Dangers of Holding In Your Emotions

Most of us have heard the term "emotional baggage," and admittedly carry some around. We spend our time keeping busy with work, friends, socializing, cleaning, daily tasks, shopping--anything to avoid having to face or feel our emotions that we are carrying around from past painful experiences or traumas. The problem with this, according to mind/body medical experts, is that repressed feelings don't just go away. They actually remain in the body, taking up our energy and laying the groundwork for physical ailments, illnesses and disease.

"Many illnesses are quite simply the end result of emotions that have been stuffed, unacknowledged, and unexperienced for years," says Christiane Northrup, specialist in women's health and author of Women's Bodies, Women's Wisdom. "Unexpressed emotions tend to 'stay' in the body like small ticking time bombs," she says. "They are illnesses in incubation." 

According to experts in mind/body medicine, our emotions have a profound effect on us because they are physically linked to our bodies via our immune, endocrine, and central nervous systems. These experts agree that often the seeds for a patient's physical problems were planted by the patient's earlier emotional traumas.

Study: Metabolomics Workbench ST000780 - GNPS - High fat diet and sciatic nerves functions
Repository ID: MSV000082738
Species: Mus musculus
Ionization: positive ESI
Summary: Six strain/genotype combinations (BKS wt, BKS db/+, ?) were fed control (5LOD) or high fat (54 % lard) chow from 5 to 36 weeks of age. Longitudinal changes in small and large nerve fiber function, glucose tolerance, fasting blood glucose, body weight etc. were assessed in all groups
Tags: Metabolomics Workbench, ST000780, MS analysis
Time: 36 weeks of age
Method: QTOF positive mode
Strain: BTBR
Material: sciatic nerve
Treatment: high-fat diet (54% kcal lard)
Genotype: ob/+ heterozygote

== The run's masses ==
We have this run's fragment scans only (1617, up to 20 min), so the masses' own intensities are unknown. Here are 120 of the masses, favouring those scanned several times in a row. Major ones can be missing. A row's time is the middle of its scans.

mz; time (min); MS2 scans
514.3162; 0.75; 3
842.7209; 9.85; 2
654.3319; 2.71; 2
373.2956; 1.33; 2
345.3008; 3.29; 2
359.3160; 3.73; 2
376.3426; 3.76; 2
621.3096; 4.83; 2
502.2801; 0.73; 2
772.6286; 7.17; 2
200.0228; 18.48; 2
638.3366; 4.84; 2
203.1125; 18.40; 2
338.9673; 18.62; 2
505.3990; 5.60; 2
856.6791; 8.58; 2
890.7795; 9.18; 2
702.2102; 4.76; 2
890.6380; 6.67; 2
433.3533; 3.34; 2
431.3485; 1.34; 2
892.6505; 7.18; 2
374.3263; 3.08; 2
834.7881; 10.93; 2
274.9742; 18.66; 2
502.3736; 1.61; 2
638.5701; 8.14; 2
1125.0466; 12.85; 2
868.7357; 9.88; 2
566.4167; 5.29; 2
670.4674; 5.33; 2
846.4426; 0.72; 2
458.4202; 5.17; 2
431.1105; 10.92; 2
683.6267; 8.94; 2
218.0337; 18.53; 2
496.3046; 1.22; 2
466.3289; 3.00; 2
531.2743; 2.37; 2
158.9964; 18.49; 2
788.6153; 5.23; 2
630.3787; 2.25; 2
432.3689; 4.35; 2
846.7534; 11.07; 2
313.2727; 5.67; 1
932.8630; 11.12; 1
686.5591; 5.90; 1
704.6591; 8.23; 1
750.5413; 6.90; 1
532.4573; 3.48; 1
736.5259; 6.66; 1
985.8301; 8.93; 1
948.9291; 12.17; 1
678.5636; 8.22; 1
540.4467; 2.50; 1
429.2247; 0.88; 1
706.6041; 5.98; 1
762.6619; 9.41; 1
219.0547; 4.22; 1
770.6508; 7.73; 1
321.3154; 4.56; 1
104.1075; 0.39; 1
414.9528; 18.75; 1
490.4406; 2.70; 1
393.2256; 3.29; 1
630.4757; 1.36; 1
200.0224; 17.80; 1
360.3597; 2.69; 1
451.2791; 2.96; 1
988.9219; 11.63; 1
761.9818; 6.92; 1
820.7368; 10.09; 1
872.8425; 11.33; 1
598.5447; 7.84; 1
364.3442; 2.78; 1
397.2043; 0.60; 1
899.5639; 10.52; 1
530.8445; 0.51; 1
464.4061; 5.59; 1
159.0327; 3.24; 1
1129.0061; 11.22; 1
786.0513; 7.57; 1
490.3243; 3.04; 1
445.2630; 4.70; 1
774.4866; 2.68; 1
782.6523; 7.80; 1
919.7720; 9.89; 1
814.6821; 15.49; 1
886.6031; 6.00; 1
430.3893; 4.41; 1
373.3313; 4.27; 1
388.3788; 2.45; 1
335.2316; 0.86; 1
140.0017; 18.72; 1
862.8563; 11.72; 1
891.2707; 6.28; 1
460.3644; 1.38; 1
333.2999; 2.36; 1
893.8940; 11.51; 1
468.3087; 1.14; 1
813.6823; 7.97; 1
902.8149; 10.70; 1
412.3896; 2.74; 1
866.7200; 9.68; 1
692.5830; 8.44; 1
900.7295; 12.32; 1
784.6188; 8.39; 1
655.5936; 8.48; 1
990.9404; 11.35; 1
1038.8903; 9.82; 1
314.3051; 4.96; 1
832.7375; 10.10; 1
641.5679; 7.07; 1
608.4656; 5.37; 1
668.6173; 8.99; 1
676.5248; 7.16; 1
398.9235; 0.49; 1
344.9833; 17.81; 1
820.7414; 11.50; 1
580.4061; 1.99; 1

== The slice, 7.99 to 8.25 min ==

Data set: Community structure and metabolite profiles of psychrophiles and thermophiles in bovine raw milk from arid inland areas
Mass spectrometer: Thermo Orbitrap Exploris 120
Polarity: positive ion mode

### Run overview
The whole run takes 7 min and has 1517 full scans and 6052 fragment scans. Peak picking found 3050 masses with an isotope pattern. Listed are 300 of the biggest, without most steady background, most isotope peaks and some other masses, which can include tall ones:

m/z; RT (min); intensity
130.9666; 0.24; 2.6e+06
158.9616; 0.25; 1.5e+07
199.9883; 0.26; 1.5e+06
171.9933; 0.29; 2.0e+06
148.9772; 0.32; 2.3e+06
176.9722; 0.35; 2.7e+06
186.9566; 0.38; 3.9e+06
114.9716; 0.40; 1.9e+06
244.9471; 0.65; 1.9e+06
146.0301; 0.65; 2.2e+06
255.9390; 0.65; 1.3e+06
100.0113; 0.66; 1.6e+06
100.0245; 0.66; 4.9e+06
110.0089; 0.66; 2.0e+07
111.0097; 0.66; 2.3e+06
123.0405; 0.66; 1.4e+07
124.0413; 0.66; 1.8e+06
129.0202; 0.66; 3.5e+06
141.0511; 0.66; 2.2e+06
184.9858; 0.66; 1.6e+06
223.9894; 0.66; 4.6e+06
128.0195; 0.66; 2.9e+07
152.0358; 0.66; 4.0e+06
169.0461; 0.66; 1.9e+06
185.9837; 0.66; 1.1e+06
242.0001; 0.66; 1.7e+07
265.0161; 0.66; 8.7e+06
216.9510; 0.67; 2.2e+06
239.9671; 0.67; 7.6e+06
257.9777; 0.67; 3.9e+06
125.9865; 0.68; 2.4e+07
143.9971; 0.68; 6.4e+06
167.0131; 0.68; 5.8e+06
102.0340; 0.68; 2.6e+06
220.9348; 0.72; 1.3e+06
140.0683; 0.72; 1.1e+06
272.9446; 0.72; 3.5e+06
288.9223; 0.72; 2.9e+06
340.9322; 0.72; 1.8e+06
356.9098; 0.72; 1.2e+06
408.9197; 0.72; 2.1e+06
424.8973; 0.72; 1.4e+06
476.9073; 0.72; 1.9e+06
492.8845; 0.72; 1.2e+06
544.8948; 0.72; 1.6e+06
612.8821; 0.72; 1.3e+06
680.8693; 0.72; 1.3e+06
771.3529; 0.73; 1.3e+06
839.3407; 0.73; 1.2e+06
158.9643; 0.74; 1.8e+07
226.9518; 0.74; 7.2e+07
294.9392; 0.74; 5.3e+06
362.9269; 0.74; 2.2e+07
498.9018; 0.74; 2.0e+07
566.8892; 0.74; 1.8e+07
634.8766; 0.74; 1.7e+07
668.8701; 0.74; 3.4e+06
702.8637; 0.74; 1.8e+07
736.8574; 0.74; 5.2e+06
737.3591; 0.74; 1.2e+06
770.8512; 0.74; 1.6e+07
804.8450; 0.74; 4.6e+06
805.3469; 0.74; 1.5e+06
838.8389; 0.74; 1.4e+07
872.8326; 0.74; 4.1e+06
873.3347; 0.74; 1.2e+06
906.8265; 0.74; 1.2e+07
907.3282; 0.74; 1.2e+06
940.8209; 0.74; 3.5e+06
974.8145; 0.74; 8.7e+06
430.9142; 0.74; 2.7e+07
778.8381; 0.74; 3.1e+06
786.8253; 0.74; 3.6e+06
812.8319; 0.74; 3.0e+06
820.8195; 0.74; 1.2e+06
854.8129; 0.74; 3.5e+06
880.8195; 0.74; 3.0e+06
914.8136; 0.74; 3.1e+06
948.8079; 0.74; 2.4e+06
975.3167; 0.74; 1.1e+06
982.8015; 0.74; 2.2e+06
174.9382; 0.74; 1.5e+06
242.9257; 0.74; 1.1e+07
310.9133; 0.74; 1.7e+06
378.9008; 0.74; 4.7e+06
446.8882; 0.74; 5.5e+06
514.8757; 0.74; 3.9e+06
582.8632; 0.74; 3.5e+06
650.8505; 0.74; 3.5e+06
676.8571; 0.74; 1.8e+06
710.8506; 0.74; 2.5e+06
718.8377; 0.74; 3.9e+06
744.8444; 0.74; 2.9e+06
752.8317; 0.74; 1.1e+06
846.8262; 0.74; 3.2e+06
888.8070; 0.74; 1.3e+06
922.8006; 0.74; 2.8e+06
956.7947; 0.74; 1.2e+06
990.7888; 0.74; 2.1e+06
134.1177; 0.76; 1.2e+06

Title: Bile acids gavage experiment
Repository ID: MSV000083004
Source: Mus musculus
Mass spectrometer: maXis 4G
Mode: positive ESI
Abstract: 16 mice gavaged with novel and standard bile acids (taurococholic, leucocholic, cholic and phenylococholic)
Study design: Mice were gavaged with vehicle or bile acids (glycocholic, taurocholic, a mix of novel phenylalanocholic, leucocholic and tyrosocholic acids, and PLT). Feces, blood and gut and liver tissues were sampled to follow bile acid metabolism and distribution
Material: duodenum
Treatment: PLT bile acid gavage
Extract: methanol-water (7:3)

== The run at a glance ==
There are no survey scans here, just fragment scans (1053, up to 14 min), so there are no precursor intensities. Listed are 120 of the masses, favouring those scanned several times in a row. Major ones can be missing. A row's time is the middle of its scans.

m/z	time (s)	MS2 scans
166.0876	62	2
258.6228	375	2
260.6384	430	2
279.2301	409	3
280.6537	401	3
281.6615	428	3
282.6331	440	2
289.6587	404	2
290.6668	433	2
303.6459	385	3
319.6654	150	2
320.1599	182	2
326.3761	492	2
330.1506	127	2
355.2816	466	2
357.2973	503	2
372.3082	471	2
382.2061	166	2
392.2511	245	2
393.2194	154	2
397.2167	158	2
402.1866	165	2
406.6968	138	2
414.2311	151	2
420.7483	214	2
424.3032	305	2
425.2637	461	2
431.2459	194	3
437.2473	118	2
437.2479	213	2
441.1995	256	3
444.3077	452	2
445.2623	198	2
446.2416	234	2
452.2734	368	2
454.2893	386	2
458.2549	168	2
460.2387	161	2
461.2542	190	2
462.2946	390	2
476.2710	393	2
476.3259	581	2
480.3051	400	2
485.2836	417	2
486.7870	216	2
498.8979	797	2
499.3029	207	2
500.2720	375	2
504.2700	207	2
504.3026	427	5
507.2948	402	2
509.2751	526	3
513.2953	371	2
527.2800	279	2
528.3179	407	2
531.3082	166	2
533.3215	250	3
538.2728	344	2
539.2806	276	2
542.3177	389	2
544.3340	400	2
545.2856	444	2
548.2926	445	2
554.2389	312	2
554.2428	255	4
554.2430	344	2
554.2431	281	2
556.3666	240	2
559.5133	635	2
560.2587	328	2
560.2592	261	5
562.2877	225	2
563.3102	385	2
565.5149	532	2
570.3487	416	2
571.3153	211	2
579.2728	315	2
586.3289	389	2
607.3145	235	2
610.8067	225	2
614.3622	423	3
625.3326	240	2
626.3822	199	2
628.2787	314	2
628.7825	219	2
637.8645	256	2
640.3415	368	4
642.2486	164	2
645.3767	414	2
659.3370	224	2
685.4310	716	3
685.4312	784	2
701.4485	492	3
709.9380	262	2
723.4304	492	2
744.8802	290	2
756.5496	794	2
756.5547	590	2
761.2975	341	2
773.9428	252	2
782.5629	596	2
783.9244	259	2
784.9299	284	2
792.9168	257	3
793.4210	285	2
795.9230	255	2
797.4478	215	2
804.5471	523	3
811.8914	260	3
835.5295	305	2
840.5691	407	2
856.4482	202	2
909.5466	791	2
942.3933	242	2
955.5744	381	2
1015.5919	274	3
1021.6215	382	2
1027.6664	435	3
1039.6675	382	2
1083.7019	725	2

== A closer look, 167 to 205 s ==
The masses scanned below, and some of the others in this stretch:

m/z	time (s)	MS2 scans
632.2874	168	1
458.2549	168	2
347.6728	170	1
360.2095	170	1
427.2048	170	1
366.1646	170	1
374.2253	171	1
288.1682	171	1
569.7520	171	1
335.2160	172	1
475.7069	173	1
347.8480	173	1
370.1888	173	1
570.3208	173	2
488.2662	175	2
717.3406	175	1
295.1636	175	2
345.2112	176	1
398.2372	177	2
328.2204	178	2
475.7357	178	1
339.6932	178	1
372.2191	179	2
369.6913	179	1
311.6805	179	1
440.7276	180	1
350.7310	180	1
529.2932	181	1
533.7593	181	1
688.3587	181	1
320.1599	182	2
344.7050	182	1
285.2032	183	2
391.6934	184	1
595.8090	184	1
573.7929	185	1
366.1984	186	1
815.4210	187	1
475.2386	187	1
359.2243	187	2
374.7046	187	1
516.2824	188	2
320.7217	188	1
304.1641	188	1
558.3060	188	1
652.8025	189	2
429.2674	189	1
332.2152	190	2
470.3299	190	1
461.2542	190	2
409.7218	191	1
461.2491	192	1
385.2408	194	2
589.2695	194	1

According to Northrup, millions of women suffer from chronic pelvic pain, vaginitis, ovarian cysts, genital warts, endometriosis, and cervical dysplasia, which are conditions that are the language through which women's bodies speak to them.

Edward T. Creagan, MD, an oncologist at the Mayo Clinic, says that in dealing with the emotions of grief, if you don't face your grief, your wounds may never go away. "Unresolved grief can surface years later as headaches, relationship issues, intestinal problems, mental health difficulties, eating disorders, chemical dependency or other issues," he says.

Additionally, holding in emotions can weaken your body's immune system, making you more likely to get colds and other infections, as well as lead to the abuse of alcohol, tobacco or other drugs.

The danger, experts agree, is that when we delay acknowledging our emotions, this can lead our body to speak louder and louder to get our attention.

The following are some of the more common physical ailments and illnesses and that have been linked to holding in emotions:

  • Headaches
  • Stomachaches/ulcers
  • Constipation or diarrhea
  • Low back pain
  • Neck pain
  • Fatigue
  • Depression
  • Insomnia
  • High blood pressure
  • Anxiety
  • Weight gain or loss
  • Sexual problems
  • General aches and pains
  • Rheumatoid arthritis
  • Fibromyalgia
  • Asthma
  • Cancers

Healing Through Feeling Emotions

When we don't allow ourselves to feel our emotions, and instead run away from them or use other processes, such as drugs, to get a "high," we create a dangerous situation for our mental, emotional and physical health.

Healing can occur when we allow ourselves to feel, express and release emotions from the past that we have suppressed.

The following are some helpful tips to help you address, express and improve your emotional health.

Tips to Improve Your Emotional Health